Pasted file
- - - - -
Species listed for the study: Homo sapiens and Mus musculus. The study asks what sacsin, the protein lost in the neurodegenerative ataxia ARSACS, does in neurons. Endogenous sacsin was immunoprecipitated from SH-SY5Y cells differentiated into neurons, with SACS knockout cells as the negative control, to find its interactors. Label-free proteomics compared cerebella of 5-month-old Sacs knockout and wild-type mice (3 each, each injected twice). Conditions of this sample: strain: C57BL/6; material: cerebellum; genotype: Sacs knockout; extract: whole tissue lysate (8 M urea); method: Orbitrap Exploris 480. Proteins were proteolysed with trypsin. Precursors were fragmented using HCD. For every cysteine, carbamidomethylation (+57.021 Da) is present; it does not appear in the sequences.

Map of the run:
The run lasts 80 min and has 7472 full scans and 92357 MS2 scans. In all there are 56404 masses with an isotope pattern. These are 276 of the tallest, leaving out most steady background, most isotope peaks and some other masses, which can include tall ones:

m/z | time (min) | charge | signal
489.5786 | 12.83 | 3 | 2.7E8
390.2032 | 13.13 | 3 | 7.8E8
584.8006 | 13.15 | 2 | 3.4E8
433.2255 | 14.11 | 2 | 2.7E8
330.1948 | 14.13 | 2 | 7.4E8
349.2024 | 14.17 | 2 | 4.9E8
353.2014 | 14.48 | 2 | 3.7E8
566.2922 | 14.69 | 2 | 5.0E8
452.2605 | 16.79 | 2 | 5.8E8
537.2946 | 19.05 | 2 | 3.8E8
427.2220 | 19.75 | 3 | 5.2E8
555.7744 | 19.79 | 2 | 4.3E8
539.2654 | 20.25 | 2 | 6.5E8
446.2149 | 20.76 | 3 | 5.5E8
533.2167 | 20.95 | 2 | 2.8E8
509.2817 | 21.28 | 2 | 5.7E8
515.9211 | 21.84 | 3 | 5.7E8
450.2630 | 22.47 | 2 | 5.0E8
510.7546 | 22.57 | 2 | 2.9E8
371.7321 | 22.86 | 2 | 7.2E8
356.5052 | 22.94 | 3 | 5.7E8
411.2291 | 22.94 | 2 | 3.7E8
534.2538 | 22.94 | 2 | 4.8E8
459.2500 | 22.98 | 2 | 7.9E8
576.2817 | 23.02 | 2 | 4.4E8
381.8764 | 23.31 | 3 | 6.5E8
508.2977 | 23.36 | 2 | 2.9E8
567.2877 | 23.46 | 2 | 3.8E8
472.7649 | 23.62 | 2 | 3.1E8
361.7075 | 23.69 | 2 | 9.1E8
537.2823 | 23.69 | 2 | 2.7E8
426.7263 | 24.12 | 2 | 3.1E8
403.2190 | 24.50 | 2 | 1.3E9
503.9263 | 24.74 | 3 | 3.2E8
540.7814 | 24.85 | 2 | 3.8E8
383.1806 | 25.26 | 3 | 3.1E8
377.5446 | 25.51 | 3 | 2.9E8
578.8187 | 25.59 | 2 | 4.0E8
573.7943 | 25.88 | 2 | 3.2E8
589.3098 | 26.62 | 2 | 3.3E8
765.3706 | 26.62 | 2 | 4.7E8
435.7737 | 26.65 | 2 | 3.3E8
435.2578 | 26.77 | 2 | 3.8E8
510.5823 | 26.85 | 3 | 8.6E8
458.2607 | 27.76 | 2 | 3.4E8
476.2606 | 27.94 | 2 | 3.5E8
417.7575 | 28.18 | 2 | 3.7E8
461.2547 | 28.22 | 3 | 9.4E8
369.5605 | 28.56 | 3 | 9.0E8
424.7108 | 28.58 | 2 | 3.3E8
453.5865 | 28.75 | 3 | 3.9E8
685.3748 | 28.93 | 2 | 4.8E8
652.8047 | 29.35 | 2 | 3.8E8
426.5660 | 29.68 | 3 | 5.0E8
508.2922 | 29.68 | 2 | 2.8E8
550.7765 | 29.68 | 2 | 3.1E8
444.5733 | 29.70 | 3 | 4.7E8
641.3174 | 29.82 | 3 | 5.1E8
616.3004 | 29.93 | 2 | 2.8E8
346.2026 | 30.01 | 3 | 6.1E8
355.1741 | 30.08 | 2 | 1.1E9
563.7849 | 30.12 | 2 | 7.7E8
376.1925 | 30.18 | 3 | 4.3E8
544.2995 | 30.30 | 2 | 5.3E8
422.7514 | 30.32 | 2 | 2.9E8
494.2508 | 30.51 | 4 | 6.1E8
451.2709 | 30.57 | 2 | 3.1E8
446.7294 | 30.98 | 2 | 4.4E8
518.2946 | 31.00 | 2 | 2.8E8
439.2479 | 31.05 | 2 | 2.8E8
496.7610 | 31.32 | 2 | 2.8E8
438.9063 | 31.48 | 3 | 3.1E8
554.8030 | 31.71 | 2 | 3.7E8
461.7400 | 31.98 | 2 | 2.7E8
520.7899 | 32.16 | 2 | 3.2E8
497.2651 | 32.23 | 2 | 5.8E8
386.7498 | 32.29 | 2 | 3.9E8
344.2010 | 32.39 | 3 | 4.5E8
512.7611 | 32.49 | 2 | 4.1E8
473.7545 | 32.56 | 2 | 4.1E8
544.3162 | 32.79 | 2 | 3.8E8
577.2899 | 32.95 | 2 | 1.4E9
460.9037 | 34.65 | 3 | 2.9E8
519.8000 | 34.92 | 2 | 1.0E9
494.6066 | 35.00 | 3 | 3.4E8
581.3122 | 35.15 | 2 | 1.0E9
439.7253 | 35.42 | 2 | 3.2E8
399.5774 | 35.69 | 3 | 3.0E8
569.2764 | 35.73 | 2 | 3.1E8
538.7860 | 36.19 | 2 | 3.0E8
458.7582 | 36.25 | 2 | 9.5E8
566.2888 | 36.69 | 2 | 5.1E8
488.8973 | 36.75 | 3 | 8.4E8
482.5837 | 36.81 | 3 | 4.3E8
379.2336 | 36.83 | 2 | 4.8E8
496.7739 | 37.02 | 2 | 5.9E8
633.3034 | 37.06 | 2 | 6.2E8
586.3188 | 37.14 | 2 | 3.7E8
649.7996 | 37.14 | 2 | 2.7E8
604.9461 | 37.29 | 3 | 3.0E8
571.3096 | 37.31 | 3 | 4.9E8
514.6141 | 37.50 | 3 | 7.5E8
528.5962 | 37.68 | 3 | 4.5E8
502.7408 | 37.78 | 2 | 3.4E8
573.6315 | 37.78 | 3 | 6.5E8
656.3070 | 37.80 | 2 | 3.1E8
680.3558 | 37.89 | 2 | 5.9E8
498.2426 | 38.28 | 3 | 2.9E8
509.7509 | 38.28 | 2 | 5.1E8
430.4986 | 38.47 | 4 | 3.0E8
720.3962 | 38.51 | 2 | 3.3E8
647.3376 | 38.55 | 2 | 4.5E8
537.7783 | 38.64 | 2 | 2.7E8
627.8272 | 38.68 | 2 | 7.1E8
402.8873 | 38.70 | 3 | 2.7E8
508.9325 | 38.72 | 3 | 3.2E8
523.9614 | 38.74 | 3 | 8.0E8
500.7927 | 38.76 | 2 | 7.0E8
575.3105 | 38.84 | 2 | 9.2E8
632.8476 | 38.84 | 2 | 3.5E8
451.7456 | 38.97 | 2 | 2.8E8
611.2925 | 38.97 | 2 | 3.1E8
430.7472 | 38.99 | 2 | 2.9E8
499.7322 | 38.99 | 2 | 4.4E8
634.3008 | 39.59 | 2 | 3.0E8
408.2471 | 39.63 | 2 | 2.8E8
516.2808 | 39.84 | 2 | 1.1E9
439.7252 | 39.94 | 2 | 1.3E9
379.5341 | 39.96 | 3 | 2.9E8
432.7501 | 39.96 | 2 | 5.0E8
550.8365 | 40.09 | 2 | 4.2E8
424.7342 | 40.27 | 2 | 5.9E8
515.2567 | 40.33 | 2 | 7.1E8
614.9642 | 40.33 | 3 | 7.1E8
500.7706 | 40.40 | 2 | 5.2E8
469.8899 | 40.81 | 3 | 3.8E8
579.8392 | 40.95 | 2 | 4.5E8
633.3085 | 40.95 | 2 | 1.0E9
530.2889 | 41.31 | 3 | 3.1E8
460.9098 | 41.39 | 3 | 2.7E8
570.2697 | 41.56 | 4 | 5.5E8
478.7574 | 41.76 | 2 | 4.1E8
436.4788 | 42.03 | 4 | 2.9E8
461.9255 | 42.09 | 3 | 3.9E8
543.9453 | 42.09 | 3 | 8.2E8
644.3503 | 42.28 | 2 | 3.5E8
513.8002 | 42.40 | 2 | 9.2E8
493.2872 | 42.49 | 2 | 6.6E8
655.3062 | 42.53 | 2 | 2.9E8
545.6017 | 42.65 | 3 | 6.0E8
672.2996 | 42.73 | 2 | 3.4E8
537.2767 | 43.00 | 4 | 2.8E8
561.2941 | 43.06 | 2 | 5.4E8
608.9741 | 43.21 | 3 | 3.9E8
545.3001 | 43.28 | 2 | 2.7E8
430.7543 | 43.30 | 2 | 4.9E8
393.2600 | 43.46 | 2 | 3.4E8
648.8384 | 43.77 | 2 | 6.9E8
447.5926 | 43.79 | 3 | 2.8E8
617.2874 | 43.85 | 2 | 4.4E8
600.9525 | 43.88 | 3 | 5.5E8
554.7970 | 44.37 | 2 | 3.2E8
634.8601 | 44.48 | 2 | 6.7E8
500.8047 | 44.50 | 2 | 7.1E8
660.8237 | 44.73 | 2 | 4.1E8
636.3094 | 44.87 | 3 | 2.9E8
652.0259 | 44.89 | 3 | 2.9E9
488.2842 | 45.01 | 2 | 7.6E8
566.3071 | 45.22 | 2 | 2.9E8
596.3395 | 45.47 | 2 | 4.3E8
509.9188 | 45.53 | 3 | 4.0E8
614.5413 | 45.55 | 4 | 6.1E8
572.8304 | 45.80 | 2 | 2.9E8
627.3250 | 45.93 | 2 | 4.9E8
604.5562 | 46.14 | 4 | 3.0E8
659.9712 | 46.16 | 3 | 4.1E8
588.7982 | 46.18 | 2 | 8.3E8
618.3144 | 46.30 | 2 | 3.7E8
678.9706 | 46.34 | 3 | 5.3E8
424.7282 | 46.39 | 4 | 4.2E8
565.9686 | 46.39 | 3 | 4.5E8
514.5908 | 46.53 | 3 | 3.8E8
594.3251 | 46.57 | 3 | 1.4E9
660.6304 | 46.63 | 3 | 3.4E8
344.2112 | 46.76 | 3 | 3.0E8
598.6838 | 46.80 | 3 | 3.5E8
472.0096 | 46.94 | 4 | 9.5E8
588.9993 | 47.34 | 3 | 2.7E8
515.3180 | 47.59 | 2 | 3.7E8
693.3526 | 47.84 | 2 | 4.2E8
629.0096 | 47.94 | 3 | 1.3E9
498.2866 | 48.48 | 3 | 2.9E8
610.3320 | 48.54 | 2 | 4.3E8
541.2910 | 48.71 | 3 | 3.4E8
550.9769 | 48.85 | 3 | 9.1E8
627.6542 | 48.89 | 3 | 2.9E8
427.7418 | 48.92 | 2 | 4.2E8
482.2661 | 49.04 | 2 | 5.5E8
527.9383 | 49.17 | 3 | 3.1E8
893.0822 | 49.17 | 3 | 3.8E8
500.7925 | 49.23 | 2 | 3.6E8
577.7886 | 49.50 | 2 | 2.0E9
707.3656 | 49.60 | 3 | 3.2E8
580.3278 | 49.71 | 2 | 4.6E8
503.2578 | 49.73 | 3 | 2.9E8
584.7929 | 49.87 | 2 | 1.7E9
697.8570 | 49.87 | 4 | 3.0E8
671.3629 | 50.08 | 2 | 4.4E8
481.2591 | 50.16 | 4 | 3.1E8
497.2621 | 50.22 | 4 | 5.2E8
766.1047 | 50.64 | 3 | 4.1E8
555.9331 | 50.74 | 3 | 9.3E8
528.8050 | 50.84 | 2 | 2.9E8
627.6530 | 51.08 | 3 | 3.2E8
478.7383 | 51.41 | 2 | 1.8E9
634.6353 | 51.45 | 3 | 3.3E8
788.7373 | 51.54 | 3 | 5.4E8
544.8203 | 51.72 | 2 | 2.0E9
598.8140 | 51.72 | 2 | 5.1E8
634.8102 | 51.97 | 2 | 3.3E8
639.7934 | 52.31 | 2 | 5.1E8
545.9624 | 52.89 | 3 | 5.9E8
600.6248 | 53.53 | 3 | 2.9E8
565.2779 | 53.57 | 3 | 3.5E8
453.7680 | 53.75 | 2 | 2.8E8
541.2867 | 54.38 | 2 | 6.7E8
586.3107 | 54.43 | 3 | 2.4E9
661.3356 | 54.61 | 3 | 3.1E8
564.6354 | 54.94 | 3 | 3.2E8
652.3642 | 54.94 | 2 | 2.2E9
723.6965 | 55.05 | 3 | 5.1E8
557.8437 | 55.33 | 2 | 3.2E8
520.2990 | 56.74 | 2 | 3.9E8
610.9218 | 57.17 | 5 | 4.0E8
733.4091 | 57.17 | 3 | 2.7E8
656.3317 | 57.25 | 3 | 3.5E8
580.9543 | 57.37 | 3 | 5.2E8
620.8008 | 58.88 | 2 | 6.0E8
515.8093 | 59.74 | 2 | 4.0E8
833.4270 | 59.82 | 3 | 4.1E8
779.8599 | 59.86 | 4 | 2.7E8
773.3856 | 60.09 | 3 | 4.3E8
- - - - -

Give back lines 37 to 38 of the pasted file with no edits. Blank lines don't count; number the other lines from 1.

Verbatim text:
403.2190 | 24.50 | 2 | 1.3E9
503.9263 | 24.74 | 3 | 3.2E8